The Rev. Cheryl Galan’s first career took her to several churches in the Presbytery of Carlisle. Her second career will allow her to become better acquainted with many more of them.
Cheryl is the presbytery’s new interim executive presbyter, a position she took over at the start of the new year. She fills a void left behind by the Rev. Mark Englund-Krieger, who stepped down as Carlisle’s executive director in March after 13 years in the position. He left to become the transitional pastor at Lower Marsh Creek Presbyterian Church in Gettysburg, PA.
“Mid council work has become a passion of mine,” Cheryl said. “I enjoy working with a variety of congregations and a presbytery as a whole. I like to think about ways God is leading us forward in fresh expressions of the gospel, in making new connections with our communities. It’s calling forth some ability to be both innovative and grounded in tradition. I think when we’re moving forward in new ways we really need the support of each other, and that’s why mid council work is so exciting to me. It links us up and helps us to find new ways together, to do some experimentation and build relationships.”
Cheryl is a second-career pastor, having originally been a Christian educator in three congregations in the Presbytery of Carlisle from 1979-94. She then felt a call to be a minister, attended and graduated from Princeton Theological Seminary in 1997, and took her first call in Ontario Center, NY, where she was a solo pastor for 14 years. She would move to Topeka, KS, as an associate pastor, then head back east to be a transitional leader for the Presbytery of Elizabeth in New Jersey before taking a transitional pastor position in Mequon, WI.
Those experiences set the foundation for Cheryl’s latest call, who was eager to return to Pennsylvania where she grew up and went on to begin her career as a Christian educator in Hershey (Derry PC) and Harrisburg (Faith PC, Market Square PC). Later ordained by the Presbytery of Carlisle, Cheryl would begin her journey around the eastern half of the country.
When she learned of the opening at the Presbytery of Carlisle, Cheryl’s ties and history to the region made the opportunity to return an easy one.
“It was a really intriguing draw to understand what has transpired here since I left this region, and also in some ways to come back to a place that feels like home,” Cheryl said. “It’s really interesting to come new to a place where you already have some sense of the geography and familiarity with the culture. Lots have changed, of course.”
Creating a vision statement for the presbytery that will “describe soul and substance” of the region in 2025 is among the tasks assigned to Cheryl that she will aim to complete during her two-year tenure in Carlisle. She has a few other objectives on her own goal list that she will attempt to finish before the end of 2020 comes around.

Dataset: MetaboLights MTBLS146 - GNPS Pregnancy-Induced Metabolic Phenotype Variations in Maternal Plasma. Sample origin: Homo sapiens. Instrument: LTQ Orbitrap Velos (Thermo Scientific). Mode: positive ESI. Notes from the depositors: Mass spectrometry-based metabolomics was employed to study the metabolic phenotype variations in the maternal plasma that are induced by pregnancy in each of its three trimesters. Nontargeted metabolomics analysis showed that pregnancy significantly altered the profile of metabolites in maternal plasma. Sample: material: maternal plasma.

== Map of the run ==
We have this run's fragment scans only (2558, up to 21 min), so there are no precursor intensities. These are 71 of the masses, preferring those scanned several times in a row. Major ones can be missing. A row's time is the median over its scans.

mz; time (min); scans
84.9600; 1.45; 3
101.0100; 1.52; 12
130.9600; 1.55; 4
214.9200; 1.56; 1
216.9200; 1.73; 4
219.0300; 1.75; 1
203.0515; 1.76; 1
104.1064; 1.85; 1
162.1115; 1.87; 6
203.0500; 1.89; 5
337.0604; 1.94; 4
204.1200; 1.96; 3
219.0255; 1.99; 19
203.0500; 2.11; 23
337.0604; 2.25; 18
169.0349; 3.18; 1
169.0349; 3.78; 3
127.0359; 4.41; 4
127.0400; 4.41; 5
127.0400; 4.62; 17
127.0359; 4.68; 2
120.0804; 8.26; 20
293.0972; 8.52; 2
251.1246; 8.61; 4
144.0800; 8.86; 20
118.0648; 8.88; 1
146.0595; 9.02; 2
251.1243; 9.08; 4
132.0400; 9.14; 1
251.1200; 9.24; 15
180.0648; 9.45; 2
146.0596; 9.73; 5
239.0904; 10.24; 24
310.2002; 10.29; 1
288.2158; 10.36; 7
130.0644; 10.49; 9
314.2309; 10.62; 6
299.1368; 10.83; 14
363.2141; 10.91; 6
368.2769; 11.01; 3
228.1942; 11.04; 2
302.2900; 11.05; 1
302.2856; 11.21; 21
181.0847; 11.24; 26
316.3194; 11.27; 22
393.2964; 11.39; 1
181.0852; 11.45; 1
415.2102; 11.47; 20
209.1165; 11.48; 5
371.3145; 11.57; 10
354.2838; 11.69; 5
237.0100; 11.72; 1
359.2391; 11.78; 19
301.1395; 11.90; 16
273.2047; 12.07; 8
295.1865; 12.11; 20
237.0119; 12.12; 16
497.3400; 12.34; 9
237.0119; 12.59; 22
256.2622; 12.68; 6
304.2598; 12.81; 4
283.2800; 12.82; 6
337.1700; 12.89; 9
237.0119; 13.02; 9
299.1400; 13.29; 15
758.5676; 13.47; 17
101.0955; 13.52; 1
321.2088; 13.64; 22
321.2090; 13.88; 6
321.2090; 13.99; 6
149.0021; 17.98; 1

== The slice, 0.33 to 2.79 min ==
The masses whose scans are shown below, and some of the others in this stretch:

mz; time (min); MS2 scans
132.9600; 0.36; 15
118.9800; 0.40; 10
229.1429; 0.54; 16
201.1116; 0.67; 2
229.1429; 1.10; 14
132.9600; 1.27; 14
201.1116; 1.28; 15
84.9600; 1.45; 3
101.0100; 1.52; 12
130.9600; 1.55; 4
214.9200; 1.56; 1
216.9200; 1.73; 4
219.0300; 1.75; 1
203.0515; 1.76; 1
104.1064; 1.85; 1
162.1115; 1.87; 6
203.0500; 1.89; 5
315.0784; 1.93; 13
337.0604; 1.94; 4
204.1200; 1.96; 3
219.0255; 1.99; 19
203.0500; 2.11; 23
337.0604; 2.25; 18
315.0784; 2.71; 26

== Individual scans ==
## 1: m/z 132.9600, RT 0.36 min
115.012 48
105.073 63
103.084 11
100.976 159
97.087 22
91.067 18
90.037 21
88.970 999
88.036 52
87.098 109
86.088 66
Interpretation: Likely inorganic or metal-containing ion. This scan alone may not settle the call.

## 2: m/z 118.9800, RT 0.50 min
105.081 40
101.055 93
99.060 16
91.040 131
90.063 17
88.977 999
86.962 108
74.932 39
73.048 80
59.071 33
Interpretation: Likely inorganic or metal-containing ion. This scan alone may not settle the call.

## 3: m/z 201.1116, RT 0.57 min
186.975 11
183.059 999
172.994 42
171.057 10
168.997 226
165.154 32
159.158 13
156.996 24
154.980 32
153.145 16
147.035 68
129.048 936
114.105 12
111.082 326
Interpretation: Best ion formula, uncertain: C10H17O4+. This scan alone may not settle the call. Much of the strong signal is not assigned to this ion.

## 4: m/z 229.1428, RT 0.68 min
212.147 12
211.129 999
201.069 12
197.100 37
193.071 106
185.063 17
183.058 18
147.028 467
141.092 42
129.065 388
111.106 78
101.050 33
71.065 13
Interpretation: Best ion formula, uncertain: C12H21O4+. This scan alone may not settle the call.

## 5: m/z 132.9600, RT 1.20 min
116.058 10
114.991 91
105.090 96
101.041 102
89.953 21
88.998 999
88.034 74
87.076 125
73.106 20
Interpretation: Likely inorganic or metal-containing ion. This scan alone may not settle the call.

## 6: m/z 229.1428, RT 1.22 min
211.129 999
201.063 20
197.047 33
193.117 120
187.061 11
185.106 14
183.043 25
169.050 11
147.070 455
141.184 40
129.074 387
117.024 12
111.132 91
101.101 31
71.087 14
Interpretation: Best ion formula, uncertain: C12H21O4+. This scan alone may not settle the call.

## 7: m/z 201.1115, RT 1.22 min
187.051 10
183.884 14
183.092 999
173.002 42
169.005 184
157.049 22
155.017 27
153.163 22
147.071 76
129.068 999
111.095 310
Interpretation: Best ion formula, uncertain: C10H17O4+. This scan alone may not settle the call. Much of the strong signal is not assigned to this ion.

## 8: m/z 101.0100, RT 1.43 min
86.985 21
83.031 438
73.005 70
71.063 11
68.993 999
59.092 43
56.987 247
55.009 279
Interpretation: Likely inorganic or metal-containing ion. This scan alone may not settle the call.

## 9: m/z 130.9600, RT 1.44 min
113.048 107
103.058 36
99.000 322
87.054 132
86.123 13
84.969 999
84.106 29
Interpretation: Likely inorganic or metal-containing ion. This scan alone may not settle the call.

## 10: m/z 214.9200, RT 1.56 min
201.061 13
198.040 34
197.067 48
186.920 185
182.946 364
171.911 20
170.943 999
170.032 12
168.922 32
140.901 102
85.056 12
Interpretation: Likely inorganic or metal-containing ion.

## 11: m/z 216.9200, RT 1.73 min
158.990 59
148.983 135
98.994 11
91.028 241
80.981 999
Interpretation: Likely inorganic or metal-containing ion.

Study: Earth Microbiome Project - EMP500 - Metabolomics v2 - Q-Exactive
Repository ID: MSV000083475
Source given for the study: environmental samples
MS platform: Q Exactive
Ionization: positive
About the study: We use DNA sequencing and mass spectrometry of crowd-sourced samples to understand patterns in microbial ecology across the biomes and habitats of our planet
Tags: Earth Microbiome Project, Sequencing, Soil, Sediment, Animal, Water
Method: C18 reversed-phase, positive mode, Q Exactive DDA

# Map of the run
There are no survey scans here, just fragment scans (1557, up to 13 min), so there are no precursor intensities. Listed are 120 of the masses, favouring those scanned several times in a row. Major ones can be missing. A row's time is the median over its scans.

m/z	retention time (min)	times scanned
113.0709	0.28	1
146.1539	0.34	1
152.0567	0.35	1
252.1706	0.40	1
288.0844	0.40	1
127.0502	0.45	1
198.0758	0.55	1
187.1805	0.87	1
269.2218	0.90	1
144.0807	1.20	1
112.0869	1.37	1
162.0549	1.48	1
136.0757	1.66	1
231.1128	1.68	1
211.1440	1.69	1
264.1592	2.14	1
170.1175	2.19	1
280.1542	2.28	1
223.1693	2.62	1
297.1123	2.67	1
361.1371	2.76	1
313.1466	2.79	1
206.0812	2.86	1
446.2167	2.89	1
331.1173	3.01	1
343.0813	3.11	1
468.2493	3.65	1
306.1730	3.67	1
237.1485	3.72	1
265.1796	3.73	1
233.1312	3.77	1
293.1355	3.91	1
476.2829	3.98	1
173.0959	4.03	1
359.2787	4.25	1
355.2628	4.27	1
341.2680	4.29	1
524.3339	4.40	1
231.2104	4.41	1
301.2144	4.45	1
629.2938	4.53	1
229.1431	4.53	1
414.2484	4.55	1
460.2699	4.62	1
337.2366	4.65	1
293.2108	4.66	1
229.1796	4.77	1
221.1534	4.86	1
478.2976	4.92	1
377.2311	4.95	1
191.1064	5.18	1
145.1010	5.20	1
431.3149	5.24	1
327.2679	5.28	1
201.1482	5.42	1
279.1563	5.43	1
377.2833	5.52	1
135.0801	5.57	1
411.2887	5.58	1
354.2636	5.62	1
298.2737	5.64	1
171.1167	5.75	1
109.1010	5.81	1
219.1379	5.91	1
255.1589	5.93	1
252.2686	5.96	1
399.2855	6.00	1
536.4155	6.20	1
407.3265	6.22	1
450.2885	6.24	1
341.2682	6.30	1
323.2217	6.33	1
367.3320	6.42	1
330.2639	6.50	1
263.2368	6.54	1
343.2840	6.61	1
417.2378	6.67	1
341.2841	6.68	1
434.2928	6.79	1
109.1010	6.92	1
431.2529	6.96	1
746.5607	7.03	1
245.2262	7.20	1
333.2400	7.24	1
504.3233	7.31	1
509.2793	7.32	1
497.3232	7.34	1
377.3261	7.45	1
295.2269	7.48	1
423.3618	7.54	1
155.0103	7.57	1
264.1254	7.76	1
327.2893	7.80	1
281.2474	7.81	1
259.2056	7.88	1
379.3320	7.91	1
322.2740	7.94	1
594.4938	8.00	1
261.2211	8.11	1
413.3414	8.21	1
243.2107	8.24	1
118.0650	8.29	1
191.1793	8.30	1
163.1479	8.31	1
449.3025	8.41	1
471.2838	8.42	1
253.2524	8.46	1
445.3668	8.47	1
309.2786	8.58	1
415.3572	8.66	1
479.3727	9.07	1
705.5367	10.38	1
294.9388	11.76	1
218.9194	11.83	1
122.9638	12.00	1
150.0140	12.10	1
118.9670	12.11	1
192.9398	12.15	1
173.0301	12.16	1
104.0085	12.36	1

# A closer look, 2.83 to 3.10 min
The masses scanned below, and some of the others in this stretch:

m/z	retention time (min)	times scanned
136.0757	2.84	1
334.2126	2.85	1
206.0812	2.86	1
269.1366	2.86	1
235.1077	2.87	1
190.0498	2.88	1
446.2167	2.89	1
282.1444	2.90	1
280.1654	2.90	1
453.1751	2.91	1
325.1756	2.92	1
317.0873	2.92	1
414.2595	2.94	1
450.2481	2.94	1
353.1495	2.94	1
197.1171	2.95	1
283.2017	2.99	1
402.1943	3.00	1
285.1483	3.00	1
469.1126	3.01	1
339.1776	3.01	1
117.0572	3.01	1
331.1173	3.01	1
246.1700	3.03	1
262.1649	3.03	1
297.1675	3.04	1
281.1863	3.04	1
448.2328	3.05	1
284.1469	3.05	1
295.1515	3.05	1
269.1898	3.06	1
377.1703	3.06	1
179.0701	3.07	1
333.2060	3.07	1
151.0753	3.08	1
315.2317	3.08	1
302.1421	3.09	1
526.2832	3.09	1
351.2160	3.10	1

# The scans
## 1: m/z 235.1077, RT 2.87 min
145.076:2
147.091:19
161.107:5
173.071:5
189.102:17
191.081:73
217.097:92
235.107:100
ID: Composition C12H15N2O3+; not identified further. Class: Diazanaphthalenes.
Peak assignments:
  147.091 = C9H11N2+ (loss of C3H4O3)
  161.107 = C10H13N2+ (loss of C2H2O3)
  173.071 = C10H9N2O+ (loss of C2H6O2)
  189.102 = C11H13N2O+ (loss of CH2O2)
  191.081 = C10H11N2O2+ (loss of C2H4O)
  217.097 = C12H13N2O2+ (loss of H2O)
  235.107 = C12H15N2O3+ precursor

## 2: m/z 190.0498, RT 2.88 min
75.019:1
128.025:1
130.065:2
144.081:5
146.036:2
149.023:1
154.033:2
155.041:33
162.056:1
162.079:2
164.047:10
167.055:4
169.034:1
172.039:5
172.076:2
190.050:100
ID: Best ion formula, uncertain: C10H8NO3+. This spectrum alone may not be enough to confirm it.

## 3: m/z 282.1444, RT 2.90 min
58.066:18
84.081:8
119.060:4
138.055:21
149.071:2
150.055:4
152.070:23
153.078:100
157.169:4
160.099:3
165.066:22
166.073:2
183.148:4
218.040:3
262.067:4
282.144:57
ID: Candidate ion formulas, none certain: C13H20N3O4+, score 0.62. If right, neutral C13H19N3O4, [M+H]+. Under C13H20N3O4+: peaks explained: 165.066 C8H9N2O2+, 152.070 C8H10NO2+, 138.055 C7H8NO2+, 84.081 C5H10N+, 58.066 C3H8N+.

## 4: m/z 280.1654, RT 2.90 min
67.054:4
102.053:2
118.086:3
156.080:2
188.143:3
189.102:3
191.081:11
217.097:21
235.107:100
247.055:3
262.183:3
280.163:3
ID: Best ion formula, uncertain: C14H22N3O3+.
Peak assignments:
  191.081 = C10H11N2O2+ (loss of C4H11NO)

“I want to help the presbytery shift from – and this is happening all over the denomination – understanding its role as a regulatory agency of the denomination to functioning as more of a relational network and learning community,” Cheryl said. “I think presbyteries need to help churches link with each other, discover common passion, common mission, and discover how to support and resource each other along the way.
“How do we imagine and experiment with new ways of reaching the community around us? To do that, we need to be willing to learn. Reading, talking and trying new things helps us discover where God might be leading.”
Cheryl stressed the importance of congregations knowing the gifts and passions of the people sitting in the pews as well as the needs and opportunities of the communities the churches serve.
“How do we reach beyond the walls of our churches effectively to connect with people who wouldn’t think to walk through the doors of a Presbyterian church?” Cheryl added.
One thing on her side are the resources and history that the Presbytery of Carlisle already has going for it. Cheryl hopes to use those two attributes to help the presbytery remain on solid ground.
“My sense is that this is a strong presbytery and a presbytery where relationships are valued,” she said. “I think both of those things are good material to work with in these next pieces. It’s a presbytery that’s deeply historically rooted and has a strong attachment to traditional ways of being Presbyterian. I think those are strengths, and I think that there’s also going to have to be some loosening of some of that in order to navigate differently.
“One of the challenges is going to be building the bridges across the variety of congregations,” she said, “helping the small and struggling congregations understand what their future might look like as a piece of this work. I think there is a lot to work with here, and that’s one of the reasons why I was really drawn to a place like this.
“I want them to see more than one model. Sometimes churches think the way we’ve always been is what we have to get back to. I think the future may look very, very different from anything we’ve been able to imagine.”
It all adds up to a tenure for Cheryl that will be both rewarding and hard-working, and one that will hopefully benefit the Presbytery of Carlisle and its congregations in the end.
“From my very first conversation with the search team of the Presbytery of Carlisle, I found my energy rising and my passion engaged,” she said. “There’s a sense of excitement about the opportunity here that I would call God’s hand leading me. It was very clear in all of the conversations that this was a place that would call on my gifts and offer opportunity for me to work with a group of people who are deeply invested in discovering fresh expressions of the gospel in this part of the world.”